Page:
In part, the 2009 stimulus bill was formulated by our legislative branch to get the deposit multiplier going through the grant funding of “shovel ready” infrastructure, healthcare and clean energy and efficiency projects. Since it is the current economic situation that needs to be jumpstarted, our politicians insisted that immediate economic effect was necessary. To this end, $43 billion dollars of grant money was allocated to clean energy and energy efficiency projects that were ready to start construction immediately.
Here is the rub. The lifecycle of large clean energy project is long (2-3 years for a decent size wind project). There are few clean energy developers that sit around with “shovel ready” projects waiting for the stimulus grant fairy to come and put a slug of grant money under their pillow. The time value of money prevents this tactic. By the time a project has become “shovel ready” the developer has already invested significant time, resources, and capital into getting it to that point. For example, it could take a year to negotiate and lock-up wind energy leases, and install meteorological towers to gather wind speed data on a site - next comes an arduous environmental assessment and permitting process. After that, a typical grid interconnection agreement can take 1.5-3 years to push through a PUC, and that is often needed BEFORE a power purchase agreement (PPA) can be negotiated with buyer! Finally, equipment procurement, wind turbine purchase agreements, and contractors must be lined up before you have a “bankable” project (i.e. before a tax equity investor will buy the project from you). A project is not “shovel ready” until it has all of these pieces in place. Morale of the story, this is not a fast process, and if there is no tax equity light at the end of the tunnel (i.e. September 2009 – through today) the process is often halted or delayed to preserve capital.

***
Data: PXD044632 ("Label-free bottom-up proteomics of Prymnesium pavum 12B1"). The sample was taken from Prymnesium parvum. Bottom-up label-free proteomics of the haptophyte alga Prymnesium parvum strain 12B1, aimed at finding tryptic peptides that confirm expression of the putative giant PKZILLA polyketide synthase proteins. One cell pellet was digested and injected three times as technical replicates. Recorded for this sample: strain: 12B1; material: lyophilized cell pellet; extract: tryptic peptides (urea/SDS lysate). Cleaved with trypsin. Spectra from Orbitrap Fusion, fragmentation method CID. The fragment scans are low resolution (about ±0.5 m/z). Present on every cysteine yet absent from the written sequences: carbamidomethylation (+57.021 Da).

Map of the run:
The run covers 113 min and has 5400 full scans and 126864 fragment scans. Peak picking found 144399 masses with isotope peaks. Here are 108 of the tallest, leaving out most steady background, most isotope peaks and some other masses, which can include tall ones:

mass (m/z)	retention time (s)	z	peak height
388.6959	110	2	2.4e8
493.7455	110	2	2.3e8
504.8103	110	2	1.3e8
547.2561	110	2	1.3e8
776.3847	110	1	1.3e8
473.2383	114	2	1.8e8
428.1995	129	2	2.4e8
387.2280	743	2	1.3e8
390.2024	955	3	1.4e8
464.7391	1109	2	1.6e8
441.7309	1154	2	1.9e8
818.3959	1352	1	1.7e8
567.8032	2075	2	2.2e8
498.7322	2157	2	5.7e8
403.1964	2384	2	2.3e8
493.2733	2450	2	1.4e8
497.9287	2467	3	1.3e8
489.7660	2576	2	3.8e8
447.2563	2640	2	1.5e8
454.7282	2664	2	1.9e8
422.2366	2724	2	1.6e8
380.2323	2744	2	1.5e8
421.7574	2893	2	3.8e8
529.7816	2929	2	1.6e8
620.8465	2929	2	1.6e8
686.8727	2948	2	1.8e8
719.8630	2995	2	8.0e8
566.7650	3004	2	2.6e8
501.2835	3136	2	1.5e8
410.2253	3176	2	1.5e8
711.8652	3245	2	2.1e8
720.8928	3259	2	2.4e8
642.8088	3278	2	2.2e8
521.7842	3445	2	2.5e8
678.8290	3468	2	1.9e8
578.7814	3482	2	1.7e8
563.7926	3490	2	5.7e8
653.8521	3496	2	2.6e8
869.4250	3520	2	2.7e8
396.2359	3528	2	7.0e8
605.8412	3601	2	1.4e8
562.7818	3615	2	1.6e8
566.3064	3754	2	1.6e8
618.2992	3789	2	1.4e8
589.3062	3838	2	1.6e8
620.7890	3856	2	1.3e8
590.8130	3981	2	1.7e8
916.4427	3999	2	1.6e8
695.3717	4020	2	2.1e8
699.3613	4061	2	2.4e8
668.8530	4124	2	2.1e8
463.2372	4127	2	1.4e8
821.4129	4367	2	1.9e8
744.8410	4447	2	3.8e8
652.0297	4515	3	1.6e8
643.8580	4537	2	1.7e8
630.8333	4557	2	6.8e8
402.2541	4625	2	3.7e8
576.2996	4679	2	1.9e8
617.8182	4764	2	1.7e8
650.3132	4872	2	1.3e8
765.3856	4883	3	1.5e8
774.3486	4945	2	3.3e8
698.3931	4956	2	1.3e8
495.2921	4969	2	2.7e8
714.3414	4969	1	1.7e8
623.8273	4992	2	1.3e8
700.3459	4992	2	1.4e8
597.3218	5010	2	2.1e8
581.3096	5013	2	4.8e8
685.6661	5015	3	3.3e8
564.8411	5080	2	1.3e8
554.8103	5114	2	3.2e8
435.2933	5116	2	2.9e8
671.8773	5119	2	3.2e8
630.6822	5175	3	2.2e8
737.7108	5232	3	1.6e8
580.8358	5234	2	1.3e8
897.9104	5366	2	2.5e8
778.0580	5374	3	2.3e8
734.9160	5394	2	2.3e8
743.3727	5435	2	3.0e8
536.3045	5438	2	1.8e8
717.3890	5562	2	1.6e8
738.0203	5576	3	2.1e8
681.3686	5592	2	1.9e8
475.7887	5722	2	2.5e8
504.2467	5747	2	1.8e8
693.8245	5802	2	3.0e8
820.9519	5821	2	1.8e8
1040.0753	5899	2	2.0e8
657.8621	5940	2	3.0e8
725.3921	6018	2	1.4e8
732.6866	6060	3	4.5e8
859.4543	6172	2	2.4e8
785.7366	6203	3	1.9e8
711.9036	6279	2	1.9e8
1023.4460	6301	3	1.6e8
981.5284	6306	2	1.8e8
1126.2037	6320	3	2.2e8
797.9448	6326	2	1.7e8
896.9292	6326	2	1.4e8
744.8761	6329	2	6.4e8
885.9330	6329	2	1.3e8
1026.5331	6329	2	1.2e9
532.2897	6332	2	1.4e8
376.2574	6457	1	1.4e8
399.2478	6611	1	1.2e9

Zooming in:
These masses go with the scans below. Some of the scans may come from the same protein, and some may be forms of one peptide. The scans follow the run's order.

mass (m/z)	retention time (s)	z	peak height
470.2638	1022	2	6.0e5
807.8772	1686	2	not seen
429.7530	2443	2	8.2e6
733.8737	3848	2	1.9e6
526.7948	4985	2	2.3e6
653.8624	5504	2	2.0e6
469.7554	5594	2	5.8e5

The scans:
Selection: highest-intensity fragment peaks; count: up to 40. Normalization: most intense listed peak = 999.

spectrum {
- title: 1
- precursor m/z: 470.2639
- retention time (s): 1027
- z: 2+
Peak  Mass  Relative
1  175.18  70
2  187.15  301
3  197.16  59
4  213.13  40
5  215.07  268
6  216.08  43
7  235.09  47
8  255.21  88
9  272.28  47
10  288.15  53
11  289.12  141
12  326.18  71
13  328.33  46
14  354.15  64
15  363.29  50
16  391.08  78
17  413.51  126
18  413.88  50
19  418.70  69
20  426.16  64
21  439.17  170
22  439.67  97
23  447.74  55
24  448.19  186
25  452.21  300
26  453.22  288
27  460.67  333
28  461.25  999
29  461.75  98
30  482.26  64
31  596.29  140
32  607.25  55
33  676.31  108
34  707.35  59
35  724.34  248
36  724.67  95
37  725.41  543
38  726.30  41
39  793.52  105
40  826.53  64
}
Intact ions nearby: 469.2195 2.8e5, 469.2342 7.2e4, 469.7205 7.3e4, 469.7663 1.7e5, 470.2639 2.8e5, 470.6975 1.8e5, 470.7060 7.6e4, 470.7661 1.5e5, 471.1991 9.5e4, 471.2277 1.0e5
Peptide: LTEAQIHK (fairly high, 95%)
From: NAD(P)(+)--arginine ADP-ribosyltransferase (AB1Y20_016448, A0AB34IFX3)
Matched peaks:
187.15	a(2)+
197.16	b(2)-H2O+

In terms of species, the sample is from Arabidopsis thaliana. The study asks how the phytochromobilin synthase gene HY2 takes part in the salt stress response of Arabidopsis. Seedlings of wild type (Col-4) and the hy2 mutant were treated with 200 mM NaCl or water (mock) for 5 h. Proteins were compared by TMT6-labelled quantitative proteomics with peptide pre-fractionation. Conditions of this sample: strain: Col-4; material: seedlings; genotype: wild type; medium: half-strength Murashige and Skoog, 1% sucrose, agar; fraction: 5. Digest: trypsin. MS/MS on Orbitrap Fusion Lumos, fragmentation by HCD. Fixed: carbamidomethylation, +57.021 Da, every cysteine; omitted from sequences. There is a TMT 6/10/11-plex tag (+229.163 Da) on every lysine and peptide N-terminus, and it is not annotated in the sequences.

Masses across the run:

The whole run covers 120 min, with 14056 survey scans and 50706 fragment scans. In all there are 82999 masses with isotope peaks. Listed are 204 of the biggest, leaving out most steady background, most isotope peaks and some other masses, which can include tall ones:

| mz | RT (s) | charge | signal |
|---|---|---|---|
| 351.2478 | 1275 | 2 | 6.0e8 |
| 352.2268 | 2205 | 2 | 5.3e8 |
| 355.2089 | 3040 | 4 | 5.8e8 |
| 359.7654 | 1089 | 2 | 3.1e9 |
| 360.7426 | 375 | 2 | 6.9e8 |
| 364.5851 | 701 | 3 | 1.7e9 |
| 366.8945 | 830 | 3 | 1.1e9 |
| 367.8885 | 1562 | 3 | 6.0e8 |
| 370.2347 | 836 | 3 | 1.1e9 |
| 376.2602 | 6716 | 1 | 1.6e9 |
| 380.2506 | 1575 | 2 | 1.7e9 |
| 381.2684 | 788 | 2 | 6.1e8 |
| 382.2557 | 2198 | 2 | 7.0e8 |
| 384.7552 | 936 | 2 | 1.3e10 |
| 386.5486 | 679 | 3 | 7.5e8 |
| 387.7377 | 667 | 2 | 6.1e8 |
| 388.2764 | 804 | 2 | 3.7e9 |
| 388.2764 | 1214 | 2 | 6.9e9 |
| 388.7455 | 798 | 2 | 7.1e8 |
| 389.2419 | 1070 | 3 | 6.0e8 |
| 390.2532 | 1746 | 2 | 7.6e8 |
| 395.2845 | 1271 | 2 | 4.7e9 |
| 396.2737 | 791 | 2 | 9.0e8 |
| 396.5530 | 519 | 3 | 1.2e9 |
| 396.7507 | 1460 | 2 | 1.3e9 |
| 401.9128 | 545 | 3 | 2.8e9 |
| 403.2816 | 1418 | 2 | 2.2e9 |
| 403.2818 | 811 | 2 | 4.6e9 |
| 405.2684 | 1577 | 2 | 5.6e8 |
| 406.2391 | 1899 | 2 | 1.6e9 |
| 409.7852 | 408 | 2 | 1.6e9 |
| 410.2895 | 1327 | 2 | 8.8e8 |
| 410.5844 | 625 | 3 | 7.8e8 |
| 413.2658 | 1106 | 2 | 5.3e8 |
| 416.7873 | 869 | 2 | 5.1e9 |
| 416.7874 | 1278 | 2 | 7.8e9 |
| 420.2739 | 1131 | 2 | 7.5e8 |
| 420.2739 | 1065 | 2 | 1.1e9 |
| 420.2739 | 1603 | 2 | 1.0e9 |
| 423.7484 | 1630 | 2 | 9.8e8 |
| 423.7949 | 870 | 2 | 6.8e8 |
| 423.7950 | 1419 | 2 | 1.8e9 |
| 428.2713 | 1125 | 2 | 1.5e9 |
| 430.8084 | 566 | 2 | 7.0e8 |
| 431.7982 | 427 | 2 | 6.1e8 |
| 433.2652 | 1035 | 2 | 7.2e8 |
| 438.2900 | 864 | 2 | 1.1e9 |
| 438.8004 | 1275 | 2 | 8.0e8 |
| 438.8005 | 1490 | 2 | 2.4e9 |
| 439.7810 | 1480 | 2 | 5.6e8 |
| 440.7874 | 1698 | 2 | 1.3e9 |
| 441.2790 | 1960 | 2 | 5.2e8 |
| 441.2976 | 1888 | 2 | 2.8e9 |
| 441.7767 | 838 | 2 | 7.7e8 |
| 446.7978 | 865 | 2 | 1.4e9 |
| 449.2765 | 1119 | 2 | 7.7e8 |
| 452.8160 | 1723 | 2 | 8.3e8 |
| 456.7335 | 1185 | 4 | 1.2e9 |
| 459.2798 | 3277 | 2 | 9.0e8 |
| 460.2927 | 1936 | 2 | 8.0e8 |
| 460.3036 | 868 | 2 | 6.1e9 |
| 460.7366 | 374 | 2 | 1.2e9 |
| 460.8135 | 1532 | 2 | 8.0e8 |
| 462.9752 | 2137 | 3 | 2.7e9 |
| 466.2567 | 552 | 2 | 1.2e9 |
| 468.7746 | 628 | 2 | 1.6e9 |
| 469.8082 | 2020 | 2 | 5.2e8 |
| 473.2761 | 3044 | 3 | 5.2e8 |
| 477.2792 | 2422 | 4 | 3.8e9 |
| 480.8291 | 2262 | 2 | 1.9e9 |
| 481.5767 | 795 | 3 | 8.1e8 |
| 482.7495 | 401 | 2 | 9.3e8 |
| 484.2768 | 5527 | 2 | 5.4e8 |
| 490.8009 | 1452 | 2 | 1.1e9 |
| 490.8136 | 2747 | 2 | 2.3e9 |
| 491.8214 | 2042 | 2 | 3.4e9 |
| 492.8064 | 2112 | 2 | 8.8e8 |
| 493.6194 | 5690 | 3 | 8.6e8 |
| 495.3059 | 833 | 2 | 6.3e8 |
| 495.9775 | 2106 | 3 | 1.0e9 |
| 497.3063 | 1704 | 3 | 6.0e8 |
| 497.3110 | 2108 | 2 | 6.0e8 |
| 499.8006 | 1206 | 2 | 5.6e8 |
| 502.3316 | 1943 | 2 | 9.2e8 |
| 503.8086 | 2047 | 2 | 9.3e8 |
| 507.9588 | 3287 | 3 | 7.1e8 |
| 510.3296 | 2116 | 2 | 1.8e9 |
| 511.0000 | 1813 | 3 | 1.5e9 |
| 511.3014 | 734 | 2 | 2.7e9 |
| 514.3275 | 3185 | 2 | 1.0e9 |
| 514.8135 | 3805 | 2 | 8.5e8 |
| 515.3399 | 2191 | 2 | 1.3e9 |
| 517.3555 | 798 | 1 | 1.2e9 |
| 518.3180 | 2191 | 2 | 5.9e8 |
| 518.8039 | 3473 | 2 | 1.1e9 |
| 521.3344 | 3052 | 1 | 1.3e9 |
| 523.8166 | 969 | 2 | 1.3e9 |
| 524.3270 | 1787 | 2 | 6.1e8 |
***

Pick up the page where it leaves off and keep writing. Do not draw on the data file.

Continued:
To be fair, there are the “lucky” distressed assets out there as a result of tax equity leaving the market in fall 2009. (Their wishes have come true, and projects that were ready to be scrapped as uneconomic are now looking very attractive). But for the most part, if a project was economic and “shovel-ready” without the grant money then it had already locked up its financing before being “shovel ready”.
The challenge for the Department of Energy and other governmental organization that are receiving these funds is to balance the pressure to get them out the door fast with the need to maximize the impact that they have. Not an easy task. Big projects that make the most sense take time.